Implicit Self-Theories in the Academic Domain: Implications for Goal Orientation, Attributions, Affect, and Self-Esteem Change
Self and Identity
(Impact Factor: 1.42).
09/2010; October 01(4):313-336. DOI: 10.1080/15298860290106805
This study supported hypotheses derived from Dweck's model about the implications of two implicit self-theories: Entity theorists believe their intelligence is fixed, whereas Incremental theorists believe their intelligence can be increased. Findings showed no normative change in implicit self-theories from high school through college and relatively stable individual differences during college. Entity theorists tended to adopt performance goals, whereas Incremental theorists tended to adopt learning goals. In terms of attributions, affect, and behavioral response to challenge, Entity theorists displayed a helpless response pattern and Incremental theorists displayed a mastery-oriented response pattern. Finally, Entity theorists declined in self-esteem during college whereas Incremental theorists increased self-esteem, and path analyses showed that this effect was mediated by goal orientation and the helpless versus mastery response patterns.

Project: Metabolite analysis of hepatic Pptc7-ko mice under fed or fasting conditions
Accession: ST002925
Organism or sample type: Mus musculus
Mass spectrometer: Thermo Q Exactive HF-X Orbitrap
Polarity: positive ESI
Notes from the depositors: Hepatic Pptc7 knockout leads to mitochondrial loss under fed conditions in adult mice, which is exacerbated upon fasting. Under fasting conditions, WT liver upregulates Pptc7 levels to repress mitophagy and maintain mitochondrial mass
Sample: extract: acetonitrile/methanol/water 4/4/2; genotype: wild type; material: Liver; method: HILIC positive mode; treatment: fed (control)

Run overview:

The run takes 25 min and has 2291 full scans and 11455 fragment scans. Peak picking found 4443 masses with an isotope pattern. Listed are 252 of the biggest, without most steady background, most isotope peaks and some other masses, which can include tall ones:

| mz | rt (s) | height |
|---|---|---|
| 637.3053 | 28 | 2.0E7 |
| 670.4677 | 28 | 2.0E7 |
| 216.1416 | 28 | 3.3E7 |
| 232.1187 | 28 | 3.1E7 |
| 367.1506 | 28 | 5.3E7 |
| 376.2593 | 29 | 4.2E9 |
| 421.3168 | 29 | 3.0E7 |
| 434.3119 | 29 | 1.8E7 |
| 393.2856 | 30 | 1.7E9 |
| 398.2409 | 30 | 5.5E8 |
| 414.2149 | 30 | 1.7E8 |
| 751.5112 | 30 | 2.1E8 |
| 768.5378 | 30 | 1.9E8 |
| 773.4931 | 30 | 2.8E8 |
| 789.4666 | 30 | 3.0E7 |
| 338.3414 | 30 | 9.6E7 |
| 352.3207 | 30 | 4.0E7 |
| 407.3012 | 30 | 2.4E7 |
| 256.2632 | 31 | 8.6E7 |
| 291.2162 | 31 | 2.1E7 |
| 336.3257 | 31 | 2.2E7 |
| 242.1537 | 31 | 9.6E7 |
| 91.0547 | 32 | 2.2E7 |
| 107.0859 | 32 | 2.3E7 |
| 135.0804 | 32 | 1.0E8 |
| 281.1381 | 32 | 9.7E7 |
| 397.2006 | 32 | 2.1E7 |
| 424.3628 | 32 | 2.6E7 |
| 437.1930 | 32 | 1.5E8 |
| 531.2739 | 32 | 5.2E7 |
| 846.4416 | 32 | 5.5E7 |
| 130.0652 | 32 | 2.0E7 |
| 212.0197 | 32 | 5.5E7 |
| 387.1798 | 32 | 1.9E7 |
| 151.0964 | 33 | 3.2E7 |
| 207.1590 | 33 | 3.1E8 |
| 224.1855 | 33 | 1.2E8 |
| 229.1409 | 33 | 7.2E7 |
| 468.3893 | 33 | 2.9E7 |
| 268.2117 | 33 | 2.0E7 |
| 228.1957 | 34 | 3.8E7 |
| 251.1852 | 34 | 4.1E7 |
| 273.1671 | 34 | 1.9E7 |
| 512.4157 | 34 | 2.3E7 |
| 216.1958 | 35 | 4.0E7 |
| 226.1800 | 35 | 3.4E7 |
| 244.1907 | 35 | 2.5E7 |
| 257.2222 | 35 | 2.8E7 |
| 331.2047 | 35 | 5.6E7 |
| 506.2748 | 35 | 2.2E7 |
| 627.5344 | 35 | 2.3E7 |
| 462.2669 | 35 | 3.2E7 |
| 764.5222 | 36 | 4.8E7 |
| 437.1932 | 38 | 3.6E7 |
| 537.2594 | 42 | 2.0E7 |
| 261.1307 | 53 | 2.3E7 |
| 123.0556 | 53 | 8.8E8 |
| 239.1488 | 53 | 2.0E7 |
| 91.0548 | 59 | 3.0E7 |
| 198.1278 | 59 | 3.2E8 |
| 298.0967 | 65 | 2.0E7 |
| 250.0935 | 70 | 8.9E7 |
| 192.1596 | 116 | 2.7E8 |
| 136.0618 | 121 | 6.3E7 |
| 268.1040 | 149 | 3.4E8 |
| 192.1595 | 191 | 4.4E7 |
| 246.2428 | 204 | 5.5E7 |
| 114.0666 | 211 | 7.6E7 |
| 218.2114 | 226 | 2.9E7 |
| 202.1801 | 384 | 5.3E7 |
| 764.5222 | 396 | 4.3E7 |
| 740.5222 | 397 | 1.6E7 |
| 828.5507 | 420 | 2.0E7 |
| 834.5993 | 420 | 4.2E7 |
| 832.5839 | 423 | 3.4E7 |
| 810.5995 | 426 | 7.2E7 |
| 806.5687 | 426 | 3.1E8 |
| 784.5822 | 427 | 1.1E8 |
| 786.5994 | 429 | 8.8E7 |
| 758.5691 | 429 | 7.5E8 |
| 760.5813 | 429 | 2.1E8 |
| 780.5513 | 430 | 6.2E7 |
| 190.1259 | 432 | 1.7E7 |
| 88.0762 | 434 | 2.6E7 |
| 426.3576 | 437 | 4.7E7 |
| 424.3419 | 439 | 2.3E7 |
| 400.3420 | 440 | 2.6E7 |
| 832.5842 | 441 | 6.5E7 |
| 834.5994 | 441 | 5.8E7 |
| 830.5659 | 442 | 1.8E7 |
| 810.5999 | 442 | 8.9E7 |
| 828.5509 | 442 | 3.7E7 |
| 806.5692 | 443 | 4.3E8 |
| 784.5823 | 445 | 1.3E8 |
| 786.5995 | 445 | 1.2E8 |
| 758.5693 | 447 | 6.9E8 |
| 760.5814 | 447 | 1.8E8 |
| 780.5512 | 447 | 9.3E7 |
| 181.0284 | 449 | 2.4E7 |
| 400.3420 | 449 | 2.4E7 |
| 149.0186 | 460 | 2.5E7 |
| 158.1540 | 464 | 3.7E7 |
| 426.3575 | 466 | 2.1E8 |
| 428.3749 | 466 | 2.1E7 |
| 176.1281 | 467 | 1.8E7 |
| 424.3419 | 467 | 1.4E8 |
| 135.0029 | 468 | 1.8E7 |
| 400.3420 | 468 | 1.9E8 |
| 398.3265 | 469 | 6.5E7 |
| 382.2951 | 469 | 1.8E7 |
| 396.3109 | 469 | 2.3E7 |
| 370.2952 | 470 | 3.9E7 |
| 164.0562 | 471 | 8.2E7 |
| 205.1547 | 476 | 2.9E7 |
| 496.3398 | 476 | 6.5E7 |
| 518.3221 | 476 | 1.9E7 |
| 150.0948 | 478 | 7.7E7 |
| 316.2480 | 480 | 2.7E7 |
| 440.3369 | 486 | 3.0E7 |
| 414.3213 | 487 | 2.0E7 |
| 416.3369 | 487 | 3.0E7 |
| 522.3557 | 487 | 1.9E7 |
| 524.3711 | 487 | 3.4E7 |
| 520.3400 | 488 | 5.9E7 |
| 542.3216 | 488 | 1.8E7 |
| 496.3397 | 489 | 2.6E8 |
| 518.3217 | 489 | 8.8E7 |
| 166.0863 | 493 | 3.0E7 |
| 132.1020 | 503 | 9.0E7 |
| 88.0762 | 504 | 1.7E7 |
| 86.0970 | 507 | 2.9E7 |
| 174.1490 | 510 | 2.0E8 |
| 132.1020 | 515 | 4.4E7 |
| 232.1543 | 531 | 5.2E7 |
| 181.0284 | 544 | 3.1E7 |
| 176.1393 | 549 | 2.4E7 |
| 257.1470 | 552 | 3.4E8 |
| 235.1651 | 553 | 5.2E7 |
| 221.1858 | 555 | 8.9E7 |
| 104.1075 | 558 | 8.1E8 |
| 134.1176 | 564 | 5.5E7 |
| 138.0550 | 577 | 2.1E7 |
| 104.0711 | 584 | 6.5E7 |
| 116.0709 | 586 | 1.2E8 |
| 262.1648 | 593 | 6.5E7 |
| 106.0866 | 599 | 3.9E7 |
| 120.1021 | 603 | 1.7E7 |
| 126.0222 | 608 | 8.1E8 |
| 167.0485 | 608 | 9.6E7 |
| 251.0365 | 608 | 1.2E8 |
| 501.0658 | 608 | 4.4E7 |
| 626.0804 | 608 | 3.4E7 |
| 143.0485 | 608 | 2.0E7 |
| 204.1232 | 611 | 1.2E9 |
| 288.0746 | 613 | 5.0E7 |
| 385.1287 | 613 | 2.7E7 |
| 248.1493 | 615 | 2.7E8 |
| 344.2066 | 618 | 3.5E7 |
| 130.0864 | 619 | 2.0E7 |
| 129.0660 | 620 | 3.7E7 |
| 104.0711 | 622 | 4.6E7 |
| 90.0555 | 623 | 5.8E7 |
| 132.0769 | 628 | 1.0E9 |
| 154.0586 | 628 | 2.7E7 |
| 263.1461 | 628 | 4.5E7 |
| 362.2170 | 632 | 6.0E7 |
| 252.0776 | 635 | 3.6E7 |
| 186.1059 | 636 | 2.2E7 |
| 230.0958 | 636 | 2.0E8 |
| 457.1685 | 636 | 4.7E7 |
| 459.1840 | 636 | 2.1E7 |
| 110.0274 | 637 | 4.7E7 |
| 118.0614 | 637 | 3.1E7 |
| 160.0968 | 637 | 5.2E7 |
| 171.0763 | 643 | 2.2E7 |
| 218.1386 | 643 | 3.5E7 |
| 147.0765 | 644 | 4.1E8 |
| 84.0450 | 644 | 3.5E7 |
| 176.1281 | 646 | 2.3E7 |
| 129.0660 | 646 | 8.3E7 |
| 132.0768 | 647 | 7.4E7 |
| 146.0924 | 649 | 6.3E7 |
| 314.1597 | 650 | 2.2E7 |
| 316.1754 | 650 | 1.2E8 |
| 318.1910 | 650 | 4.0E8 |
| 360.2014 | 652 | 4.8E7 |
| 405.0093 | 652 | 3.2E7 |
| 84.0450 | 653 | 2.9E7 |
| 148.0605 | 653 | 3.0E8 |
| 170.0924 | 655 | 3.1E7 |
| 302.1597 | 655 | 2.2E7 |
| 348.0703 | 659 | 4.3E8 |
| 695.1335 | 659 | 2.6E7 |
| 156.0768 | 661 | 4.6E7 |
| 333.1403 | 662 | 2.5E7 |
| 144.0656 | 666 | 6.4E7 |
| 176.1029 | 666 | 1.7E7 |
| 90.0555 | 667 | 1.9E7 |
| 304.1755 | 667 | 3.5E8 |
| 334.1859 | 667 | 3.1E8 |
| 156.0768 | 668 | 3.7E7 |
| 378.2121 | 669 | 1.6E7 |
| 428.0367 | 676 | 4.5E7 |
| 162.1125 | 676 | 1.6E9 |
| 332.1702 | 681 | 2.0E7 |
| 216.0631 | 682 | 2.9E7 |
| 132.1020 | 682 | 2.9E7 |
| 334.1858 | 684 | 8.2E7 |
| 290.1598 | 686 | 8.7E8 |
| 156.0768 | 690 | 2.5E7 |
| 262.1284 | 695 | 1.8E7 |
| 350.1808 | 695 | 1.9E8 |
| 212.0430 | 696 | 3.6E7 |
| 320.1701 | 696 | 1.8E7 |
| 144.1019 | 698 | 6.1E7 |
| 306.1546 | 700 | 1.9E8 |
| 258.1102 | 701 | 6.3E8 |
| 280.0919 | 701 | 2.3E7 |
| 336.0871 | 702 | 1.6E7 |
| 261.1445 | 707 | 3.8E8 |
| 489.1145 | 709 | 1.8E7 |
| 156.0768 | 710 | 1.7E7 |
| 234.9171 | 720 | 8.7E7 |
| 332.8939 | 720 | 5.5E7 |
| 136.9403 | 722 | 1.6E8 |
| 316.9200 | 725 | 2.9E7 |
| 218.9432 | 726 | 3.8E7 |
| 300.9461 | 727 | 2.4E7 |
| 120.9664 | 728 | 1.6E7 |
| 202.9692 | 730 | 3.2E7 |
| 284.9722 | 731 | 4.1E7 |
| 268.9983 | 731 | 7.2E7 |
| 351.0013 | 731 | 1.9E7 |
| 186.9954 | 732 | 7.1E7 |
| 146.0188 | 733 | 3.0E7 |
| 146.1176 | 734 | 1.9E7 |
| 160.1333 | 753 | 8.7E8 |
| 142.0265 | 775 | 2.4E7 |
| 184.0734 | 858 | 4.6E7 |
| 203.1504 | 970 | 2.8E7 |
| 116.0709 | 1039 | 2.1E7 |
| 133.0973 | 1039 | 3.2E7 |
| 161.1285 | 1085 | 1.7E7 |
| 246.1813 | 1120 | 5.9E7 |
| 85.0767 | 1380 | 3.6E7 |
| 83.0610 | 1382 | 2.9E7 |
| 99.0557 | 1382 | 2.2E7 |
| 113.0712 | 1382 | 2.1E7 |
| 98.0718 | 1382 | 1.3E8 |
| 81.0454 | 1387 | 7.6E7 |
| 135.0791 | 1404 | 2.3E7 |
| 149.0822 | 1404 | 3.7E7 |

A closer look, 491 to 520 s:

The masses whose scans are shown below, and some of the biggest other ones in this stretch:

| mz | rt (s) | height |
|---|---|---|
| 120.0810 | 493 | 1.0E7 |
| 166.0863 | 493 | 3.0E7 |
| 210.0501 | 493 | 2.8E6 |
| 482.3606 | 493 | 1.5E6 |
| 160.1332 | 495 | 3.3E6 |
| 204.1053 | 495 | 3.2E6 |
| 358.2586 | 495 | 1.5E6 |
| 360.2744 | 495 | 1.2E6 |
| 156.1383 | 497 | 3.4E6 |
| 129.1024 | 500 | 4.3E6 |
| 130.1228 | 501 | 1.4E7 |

Available from: Jenessa L Malin
- "For males, experiencing failure lead to greater claimed self-handicapping, but the degree of claimed selfhandicapping was not influenced by implicit message. Overall, the current research contributes to a growing body of evidence underlying the benefits of incremental beliefs (e.g., Blackwell et al., 2007; Dweck, Chiu, & Hong, 1995; Mueller & Dweck, 1998; Robins & Pals, 2002) and provides further insight into how implicit beliefs about intelligence relate to self-handicapping and more broadly to attempts to enhance or protect self-worth. "